The apparent problem in the Bank of America case study is that Jen McDonald (head of the Bank of America digital marketing group), and Douglas Brown (senior vice president of mobile product development) received requests to create mobile apps more specific for individual businesses as a way to gain leverage (Supta & Herman, 2012). Brown, specifically, was hesitant to add additional mobile app features as he feared it would make the application far too complex. Not only would it prove to be difficult for some users to understand, more features often make applications run more slowly, which could complicate the idea of mobile banking. In addition this could possibly give the customer a more negative experience. To cite the problem specifically, Brown stated “App complexity has led to some high-profile failures in the market place. This carries a huge risk” (Supta & Herman, 2012). Furthermore, Bank of America was provided $20 billion in capital from the United States government during the financial crisis under leadership of CEO Kenneth Lewis (Supta & Herman, 2012). Lewis had concerns that certain investors and customers would start to correlate Bank of America with Citigroup, who had previously given up 36% of its ownership to the federal government (Supta & Herman, 2012). This resulted in Brian Moynihan (head of consumer and small business banking) taking over as CEO on January 1, 2010 (Supta & Herman, 2012). Constraints and available options
One of Bank of America’s options was to create different apps to target different groups and market segments, which proved to be somewhat of a risk. Not only was the organization concerned for the customers reaction, Bank of America was also hesitant because mobile apps are costly and in doing so, technology resources would be taken from other essential areas of banking such as online banking and atm machines.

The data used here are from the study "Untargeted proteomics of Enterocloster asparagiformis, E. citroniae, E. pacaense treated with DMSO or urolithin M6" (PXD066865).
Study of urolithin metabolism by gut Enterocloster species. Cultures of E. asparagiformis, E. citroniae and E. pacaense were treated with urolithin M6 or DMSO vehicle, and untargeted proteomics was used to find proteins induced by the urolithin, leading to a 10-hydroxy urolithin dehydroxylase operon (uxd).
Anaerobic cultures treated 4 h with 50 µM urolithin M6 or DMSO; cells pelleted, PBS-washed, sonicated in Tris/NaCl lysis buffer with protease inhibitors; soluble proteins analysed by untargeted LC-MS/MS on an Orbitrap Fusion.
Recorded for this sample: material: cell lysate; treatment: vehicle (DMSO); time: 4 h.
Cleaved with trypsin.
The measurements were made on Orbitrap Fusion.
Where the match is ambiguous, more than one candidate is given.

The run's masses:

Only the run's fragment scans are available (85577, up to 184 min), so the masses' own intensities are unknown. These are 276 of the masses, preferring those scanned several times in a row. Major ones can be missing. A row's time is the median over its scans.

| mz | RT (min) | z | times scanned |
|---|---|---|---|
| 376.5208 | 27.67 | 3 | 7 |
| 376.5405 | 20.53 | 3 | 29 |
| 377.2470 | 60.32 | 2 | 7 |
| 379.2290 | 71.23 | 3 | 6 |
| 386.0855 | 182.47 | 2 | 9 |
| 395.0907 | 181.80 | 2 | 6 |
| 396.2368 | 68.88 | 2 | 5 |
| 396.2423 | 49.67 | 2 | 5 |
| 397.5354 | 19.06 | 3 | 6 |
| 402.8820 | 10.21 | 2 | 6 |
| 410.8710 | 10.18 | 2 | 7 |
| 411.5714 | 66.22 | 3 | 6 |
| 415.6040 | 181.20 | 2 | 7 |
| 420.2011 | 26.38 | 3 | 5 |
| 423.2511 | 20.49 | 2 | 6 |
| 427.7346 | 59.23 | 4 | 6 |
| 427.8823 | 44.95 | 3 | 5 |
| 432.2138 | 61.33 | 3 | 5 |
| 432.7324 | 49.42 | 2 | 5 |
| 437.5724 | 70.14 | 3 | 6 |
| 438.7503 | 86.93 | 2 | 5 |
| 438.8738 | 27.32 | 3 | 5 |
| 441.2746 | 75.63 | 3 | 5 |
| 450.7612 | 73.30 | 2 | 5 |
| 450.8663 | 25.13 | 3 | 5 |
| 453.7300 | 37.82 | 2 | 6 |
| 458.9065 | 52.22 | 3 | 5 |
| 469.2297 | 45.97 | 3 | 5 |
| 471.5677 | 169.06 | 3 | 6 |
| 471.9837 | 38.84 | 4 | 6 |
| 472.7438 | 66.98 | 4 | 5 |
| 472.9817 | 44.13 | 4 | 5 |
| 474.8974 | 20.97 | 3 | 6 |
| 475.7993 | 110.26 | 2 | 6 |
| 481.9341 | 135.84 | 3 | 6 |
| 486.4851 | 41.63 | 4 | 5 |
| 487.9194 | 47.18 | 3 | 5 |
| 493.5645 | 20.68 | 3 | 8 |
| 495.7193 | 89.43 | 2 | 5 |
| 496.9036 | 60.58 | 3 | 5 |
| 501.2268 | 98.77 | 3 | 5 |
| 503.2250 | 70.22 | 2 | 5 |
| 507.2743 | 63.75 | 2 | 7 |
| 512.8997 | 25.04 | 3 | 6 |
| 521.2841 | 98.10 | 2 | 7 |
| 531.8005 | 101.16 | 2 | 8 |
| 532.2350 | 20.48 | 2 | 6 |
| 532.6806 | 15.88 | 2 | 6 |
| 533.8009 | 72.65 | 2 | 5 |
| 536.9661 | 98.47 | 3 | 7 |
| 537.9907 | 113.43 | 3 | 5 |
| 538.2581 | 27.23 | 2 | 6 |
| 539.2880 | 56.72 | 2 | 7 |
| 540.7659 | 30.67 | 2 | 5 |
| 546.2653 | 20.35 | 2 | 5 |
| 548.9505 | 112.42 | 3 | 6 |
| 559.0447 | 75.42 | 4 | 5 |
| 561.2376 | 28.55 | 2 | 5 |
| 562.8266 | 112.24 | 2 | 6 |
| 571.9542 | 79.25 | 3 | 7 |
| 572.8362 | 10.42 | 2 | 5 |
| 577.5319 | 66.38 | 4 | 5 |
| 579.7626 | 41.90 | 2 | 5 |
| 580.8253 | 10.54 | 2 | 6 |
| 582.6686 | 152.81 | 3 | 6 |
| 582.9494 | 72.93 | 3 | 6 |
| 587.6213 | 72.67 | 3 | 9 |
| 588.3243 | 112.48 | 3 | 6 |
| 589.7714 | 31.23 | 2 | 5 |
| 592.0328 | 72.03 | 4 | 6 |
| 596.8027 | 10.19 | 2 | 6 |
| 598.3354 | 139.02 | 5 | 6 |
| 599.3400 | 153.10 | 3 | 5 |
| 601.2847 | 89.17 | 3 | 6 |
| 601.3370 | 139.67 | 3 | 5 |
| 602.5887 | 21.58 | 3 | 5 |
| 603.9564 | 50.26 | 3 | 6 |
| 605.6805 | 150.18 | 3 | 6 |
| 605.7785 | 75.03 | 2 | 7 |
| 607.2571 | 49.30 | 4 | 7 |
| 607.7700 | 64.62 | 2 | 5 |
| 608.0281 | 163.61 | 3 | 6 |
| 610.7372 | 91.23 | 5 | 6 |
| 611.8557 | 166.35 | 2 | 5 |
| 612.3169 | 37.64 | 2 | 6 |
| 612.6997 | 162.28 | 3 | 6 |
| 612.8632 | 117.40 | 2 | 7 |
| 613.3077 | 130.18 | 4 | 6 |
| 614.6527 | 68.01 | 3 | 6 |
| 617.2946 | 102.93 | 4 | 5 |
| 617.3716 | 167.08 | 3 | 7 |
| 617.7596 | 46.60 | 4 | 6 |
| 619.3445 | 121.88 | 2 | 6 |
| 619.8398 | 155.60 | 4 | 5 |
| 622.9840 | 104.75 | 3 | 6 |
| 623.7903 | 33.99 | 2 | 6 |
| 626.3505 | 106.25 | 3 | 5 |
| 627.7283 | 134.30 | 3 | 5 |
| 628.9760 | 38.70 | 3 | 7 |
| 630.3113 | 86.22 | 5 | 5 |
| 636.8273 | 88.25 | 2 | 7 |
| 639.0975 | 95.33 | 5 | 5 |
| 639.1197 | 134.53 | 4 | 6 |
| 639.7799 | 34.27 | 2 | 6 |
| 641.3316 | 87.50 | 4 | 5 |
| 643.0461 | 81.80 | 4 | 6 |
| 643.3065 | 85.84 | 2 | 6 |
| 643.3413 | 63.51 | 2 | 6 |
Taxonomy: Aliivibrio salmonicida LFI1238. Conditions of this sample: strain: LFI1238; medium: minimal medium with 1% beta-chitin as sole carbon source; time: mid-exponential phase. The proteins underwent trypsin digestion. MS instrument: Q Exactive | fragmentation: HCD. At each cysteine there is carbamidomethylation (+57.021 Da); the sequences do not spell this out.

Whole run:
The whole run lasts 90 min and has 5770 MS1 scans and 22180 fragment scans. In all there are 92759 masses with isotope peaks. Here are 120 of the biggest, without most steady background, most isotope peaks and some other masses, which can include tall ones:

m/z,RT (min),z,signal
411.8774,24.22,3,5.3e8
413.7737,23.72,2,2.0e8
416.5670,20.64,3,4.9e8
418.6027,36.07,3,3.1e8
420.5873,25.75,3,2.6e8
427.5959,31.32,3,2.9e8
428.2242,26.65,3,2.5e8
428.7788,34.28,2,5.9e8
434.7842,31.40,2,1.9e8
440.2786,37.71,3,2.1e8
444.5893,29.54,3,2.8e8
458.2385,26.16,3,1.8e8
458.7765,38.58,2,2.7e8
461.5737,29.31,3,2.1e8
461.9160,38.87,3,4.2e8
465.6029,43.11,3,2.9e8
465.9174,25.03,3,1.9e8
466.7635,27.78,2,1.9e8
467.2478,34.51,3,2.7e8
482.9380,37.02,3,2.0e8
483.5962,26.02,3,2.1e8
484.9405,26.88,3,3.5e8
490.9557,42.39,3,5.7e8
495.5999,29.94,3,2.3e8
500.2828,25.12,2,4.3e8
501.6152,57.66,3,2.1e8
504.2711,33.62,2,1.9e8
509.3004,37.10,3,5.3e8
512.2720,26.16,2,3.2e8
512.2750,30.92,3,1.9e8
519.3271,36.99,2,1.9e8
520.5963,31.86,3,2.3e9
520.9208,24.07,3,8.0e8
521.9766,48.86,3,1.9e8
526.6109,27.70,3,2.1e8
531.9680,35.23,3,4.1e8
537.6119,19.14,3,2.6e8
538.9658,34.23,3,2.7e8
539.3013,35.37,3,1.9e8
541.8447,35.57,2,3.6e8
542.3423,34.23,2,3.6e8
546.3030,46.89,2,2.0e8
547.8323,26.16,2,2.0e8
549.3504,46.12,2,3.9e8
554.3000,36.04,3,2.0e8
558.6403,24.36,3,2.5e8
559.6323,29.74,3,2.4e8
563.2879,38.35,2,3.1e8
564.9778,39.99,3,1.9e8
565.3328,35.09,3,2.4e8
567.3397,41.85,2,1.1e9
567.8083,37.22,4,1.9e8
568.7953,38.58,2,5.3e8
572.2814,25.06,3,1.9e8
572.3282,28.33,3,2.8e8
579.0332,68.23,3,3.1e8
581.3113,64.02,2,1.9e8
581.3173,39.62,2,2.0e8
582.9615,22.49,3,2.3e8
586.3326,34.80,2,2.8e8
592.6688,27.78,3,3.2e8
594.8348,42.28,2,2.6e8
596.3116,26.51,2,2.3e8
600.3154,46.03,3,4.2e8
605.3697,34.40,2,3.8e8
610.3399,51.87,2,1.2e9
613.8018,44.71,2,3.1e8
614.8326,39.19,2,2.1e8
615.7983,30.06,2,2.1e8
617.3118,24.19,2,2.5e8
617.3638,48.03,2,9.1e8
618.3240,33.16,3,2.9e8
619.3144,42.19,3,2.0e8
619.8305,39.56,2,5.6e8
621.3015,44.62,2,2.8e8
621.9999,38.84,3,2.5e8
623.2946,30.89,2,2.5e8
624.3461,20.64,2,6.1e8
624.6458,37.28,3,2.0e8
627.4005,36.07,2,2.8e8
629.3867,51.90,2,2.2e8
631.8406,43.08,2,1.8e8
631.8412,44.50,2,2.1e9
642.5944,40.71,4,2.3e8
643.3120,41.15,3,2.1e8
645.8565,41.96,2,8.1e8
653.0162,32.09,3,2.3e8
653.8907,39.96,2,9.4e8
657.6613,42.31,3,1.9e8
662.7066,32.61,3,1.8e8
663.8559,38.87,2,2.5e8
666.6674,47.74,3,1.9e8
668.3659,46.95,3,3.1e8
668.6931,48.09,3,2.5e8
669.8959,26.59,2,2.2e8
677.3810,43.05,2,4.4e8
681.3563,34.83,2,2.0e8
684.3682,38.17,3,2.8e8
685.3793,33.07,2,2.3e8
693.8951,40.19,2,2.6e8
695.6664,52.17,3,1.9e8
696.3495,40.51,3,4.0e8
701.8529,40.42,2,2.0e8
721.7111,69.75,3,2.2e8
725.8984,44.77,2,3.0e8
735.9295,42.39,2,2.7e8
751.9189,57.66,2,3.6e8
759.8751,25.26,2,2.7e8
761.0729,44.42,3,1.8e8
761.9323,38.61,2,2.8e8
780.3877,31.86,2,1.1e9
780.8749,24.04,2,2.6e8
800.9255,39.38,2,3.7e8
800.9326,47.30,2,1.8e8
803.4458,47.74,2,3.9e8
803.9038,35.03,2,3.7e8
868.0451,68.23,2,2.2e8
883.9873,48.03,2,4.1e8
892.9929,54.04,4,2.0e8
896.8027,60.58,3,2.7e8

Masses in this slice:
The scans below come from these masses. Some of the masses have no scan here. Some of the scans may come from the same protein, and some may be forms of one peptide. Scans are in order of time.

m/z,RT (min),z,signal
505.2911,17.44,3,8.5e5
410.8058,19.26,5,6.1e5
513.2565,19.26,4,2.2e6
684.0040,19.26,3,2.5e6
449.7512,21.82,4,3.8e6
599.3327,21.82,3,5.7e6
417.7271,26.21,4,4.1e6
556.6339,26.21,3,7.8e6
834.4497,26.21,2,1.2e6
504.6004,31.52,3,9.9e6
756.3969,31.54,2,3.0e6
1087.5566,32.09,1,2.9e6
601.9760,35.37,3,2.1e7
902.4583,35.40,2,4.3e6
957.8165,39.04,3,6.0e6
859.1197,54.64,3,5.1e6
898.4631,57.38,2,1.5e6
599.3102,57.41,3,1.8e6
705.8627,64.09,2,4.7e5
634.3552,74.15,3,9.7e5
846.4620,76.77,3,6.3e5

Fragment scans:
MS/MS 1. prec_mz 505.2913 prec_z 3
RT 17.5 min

At this time customers were not completely trusting in working with their banks, as financial struggles were becoming more and more apparent. In order to give theBank of America the trusted name and customer loyalty it had previously held for so long, executives decided Mobile banking was the right path to take in order to save the company. Analysis and Evaluation
The bank of America officially launched their mobile banking application in May of 2007. This included the ability to bank on the customers phones either by application or by accessing the mobile web through their phones browser. Douglas Brown confirmed that the success of the mobile application was astounding as the company gained four million mobile banking customers over the time span of less than three years (Supta & Herman, 2012). Because of the high level of success, business managers were eager to update the applications, in an effort to raise the level of functionality even higher. This proved to be a decision that had to be carefully considered by the Bank of America corporate team. Strengths:
The Bank of America already holds the title of being one of the most prestigious banks and a leading company in the U.S. Because of their household name, marketing new products prove to be fairly easy; however identifying a product that customers will adopt and figuring out the target market are essential to Bank of America’s success.
An additional strength of the mobile banking application was the timing in correlation to the launch of the application and the launch of the iPhone, making Bank of America the first bank to be able to offer a banking application on the iPhone. The most used features of mobile banking came from viewing account balances and viewing transaction details, making debit card holders the most popular users. After the mobile banking launch more customers opened checking accounts in the months of the introduction of mobile banking and did in fact use the application during that time. Weaknesses:
A weakness shown by Bank of America proved to be...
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